Ninety percent of a child’s brain is developed by the time she turns five, but most kids don’t enter preschool until age three or four.
While many states are implementing early education programs (like HeadStart) to make sure that our teeniest humans are getting the education they need, there’s still a lot you can do to foster brain growth and development in your wee one.
The brain is a complex and fascinating organ composed of billions of neurons, but at birth, children are essentially a blank slate. Every experience they have allows them to make additional neural connections. Think of it as stringing up telephone wires — every time they pet a dog, hear a song, or touch your face, another wire gets connected. The experiences that they repeat most frequently create the strongest connections. These become the memories that children can most easily retrieve — and eventually, the skills that children feel most comfortable with.
Connections that do not get used get “pruned," in a process that speeds up around age three. This is a process in which the brain weeds out unnecessary “wires" to enable the strengthening of those connections it does need.
This is why it’s so important to give your child the experiences you want her to have while she’s young, and to do so frequently. This will create and fortify those neural pathways. To continue using the telephone analogy, you — the parent — are your child’s operator (it’s an old-timey phone system). You are your child’s gateway to the world, her best resource, and best teacher. And you should definitely put reading on speed dial.
The Benefits of Brain Building
Smart playing with your baby may feel like just playing, but really, you are stringing up those neural wires that help your child develop her language, number sense, and social and spatial skills, according to Forbes. Something as simple as talking to your child can increase her vocabulary for a lifetime, and prime her for greater success in school and a love of learning now.
The best way to raise smart kids is to give them a solid foundation. Many states have invested in early childhood education for that reason. As a parent, with or without state-funded programs, you can make the most of those early years with the following tips and (free!) resources.
Activities to Do at Home
Play every day.
What almost all scientists agree on is that you are your child’s best toy. Sing, move, talk, or choose from a wealth of activities at Baby Center that suit your child’s stage of development.
You are also your baby’s main role model, and curious adults raise curious children. Whether or not you are paying attention, your child is watching you. Make a point of not only answering the bajillions of questions your toddler asks, but ask some of your own, too.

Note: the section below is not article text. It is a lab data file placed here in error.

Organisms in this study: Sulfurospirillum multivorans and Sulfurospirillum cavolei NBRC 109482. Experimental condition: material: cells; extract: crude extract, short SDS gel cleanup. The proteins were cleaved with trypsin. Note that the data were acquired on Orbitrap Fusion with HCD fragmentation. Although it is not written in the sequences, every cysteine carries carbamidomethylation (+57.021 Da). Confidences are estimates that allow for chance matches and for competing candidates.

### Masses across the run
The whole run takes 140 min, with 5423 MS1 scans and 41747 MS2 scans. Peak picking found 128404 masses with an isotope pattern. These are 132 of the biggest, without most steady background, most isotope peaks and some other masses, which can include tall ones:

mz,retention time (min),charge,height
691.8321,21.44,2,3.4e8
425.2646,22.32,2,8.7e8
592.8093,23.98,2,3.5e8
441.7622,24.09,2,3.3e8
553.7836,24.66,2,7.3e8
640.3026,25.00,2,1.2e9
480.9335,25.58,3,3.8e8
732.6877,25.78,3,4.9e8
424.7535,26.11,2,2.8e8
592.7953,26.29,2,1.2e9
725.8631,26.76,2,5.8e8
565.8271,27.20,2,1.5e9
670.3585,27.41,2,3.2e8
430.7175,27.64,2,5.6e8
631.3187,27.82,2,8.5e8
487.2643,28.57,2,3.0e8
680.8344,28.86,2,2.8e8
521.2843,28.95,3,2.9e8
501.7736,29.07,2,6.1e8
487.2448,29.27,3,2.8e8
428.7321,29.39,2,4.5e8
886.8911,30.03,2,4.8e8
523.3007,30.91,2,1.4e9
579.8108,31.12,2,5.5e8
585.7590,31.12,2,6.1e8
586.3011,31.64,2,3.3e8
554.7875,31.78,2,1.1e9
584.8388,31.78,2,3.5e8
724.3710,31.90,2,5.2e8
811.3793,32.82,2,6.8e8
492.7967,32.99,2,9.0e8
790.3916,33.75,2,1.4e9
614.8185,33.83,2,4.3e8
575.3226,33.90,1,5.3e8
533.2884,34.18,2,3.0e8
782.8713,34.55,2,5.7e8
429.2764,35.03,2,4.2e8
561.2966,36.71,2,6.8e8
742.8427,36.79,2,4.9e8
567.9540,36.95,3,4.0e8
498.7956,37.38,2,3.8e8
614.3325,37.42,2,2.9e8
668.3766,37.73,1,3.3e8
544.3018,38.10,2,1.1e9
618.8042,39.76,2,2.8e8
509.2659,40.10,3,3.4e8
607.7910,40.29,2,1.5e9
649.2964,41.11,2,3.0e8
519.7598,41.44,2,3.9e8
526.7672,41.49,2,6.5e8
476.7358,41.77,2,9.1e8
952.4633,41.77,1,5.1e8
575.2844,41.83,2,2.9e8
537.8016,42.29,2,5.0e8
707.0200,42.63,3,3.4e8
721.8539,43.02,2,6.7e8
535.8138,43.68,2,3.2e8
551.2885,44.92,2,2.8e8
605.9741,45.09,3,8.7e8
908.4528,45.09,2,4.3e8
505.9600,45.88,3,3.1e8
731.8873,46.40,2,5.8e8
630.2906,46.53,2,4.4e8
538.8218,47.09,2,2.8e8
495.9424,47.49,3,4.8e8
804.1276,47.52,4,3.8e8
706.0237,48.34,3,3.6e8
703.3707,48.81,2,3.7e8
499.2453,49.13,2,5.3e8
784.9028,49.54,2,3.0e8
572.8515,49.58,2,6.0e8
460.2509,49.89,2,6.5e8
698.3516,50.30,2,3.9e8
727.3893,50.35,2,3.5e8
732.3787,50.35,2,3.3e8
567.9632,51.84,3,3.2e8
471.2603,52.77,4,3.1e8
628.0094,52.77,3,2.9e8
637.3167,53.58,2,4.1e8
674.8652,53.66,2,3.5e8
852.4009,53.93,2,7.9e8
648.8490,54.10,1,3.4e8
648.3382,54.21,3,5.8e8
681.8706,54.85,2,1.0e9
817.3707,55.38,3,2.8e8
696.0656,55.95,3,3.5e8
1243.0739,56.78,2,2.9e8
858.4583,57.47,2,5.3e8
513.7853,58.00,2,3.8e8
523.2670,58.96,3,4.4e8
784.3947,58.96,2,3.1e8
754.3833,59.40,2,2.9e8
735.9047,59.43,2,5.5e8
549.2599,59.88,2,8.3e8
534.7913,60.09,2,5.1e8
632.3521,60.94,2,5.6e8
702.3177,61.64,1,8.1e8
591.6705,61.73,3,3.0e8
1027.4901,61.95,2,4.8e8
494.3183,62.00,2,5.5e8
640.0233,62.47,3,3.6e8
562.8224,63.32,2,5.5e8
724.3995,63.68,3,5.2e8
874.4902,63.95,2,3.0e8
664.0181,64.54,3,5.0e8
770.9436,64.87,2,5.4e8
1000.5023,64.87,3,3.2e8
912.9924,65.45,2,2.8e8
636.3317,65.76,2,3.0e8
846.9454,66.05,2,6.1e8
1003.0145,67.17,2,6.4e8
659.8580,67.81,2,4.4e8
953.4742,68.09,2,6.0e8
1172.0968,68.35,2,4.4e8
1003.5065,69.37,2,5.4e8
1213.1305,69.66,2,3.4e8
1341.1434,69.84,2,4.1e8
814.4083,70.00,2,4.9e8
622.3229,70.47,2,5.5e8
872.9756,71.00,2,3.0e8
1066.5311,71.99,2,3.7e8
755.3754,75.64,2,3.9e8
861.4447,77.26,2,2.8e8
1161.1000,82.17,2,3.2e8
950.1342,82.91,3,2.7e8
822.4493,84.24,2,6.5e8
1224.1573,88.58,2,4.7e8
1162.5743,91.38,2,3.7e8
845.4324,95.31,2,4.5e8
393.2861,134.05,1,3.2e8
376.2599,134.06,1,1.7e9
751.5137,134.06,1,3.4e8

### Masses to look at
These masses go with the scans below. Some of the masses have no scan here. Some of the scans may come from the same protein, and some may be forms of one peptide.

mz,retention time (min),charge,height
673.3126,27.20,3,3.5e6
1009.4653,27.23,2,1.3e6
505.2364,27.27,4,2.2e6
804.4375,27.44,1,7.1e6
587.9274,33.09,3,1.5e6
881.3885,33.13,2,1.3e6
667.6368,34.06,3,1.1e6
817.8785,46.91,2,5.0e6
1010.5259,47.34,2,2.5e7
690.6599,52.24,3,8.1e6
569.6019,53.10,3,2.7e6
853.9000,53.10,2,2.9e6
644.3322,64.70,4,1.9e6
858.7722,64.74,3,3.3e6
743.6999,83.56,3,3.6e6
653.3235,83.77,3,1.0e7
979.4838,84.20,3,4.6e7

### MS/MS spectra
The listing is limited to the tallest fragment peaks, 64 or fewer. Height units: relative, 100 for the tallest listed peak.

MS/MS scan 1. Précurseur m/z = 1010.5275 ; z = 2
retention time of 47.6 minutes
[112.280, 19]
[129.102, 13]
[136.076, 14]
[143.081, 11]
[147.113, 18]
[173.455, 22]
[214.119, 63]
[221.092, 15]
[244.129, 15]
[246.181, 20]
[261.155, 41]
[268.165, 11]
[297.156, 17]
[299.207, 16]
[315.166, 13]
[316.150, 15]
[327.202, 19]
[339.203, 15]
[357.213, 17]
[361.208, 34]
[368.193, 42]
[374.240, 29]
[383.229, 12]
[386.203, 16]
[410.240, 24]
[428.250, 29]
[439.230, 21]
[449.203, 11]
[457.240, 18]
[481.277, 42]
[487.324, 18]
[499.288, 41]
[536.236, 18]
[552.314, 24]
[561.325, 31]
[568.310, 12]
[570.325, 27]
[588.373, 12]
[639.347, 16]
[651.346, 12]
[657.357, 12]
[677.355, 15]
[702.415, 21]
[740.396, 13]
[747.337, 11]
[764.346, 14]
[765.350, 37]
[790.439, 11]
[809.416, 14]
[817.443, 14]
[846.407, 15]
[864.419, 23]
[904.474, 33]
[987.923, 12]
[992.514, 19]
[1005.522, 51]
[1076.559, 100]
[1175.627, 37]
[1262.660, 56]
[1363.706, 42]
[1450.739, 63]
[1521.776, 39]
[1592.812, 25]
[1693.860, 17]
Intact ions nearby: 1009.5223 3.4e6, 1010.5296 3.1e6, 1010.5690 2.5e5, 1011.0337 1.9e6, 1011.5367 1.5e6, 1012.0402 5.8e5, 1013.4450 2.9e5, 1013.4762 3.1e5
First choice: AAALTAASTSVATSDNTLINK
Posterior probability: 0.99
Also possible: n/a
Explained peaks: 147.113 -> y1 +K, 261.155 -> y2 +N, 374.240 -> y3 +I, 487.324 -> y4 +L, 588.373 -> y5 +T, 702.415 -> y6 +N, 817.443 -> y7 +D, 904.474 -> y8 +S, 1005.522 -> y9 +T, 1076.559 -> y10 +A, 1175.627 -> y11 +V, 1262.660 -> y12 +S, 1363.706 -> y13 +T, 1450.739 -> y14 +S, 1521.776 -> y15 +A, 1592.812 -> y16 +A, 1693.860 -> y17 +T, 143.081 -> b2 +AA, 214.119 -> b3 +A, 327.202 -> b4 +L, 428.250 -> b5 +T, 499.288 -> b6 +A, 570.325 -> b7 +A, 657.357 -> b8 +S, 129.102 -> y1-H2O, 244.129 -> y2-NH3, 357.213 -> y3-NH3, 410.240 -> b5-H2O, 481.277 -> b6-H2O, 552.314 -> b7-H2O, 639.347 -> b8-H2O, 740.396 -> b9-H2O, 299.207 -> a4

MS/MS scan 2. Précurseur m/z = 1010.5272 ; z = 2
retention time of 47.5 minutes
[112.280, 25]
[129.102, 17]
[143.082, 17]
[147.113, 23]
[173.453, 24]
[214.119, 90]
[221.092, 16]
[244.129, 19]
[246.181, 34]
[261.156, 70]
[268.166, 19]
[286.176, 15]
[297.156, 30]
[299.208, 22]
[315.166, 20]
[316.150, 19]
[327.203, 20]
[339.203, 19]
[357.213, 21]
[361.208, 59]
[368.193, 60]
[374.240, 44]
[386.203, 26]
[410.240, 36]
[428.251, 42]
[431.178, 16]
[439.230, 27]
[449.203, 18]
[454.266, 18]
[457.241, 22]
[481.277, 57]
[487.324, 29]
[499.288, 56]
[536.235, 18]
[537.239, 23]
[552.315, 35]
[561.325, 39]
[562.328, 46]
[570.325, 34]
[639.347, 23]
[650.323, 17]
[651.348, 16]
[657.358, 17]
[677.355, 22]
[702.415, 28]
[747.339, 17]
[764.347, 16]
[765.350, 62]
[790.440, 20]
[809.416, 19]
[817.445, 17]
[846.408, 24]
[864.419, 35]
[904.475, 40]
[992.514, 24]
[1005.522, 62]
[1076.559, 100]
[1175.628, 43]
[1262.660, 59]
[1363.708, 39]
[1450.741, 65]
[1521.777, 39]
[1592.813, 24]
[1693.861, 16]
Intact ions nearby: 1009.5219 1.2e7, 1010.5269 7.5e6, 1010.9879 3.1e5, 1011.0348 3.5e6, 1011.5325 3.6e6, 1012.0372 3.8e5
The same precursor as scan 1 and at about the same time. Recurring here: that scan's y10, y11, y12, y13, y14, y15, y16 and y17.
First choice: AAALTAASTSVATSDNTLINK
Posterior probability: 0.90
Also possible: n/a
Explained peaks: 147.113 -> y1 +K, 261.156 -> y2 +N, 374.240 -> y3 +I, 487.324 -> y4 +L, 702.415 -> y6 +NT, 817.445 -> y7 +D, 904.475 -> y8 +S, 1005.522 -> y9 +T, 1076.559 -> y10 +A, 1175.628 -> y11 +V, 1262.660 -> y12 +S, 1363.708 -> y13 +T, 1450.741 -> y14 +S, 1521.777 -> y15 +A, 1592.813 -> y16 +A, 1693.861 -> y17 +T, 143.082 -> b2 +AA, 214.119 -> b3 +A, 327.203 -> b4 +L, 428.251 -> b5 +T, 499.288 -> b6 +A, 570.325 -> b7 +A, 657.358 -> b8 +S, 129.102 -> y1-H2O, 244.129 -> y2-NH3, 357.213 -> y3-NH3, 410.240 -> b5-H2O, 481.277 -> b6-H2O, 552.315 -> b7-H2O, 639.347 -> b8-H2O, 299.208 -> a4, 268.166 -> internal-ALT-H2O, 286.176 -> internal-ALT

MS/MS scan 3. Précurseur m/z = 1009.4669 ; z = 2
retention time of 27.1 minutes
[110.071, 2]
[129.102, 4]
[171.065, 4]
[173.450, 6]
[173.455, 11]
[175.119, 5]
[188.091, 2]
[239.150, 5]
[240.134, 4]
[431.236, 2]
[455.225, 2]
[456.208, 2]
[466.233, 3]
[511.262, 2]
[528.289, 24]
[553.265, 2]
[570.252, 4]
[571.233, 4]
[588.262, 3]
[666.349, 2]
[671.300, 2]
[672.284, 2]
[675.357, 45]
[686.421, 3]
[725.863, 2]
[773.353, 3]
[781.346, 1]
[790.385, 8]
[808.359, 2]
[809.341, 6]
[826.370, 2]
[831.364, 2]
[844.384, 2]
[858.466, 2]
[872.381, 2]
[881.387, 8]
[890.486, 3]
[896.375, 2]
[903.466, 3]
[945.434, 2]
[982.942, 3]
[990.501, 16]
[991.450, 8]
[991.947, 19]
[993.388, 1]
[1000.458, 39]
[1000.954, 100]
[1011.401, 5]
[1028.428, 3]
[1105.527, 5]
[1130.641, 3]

Talk it out.
Any activity can be an opportunity to practice using language. Tell stories about what’s happening and what’s going to happen next. Challenge your child by trying out big or difficult words — not just baby-talk. The best learning opportunities are those that are relevant and interesting to the baby — talk about something she enjoys as she engages with it, such as talking about the parts of her favorite toy while she plays with it.
According to The Guardian, children with a solid language base were more prepared for school in terms of both verbal and memory skills.
Use your hands.
Touch is key. Not that you’d ever want to try it, but this is one of the many reasons humans should not be raised by robots.
Gently stroking or massaging an infant not only increases her quality of sleep, but also assists brain development. Along with learning about facial expressions and sounds by imitating their parents, touch develops kids’ social-emotional awareness and self-esteem, according to Scientific American.
If you’d like more help getting started, check out these great resources!
Vroom: A user-friendly resource for parents that includes a free app with daily tips on building your baby’s brainpower.
The Power of Play : A free booklet, also from Zero to Three, that breaks down developmental stages in pleasant-to-read pages, accompanied by games and activities you can use throughout the day with your child.
Little Kids, Big Questions: A 12-part podcast that addresses some of the most common challenges that parents of babies and toddlers face.
Better Brains for Babies: A wealth of information on assisting your child’s cognitive development, including resources for parents and teachers alike. They also have a free podcast under the same name!
School Sparks: A collection of free worksheets for practicing essential school-readiness skills for preschoolers, as well as resources for parents.
First Things First: The state of Arizona has established FTF to help parents give their kids a solid foundation of skills, with some great illustrative videos for understanding brain development. Most notable on this site is their Twitter account (@azftf) which finds and shares fresh new ideas and resources daily!
And of course….your local library! Libraries contain a pirate’s treasure of free books for your child, resources for you, and often activities and events for small children that will broaden their bank of experiences!
Want to be sure that your child is also receiving a great education outside of your home? Find great preschools and child care programs near you.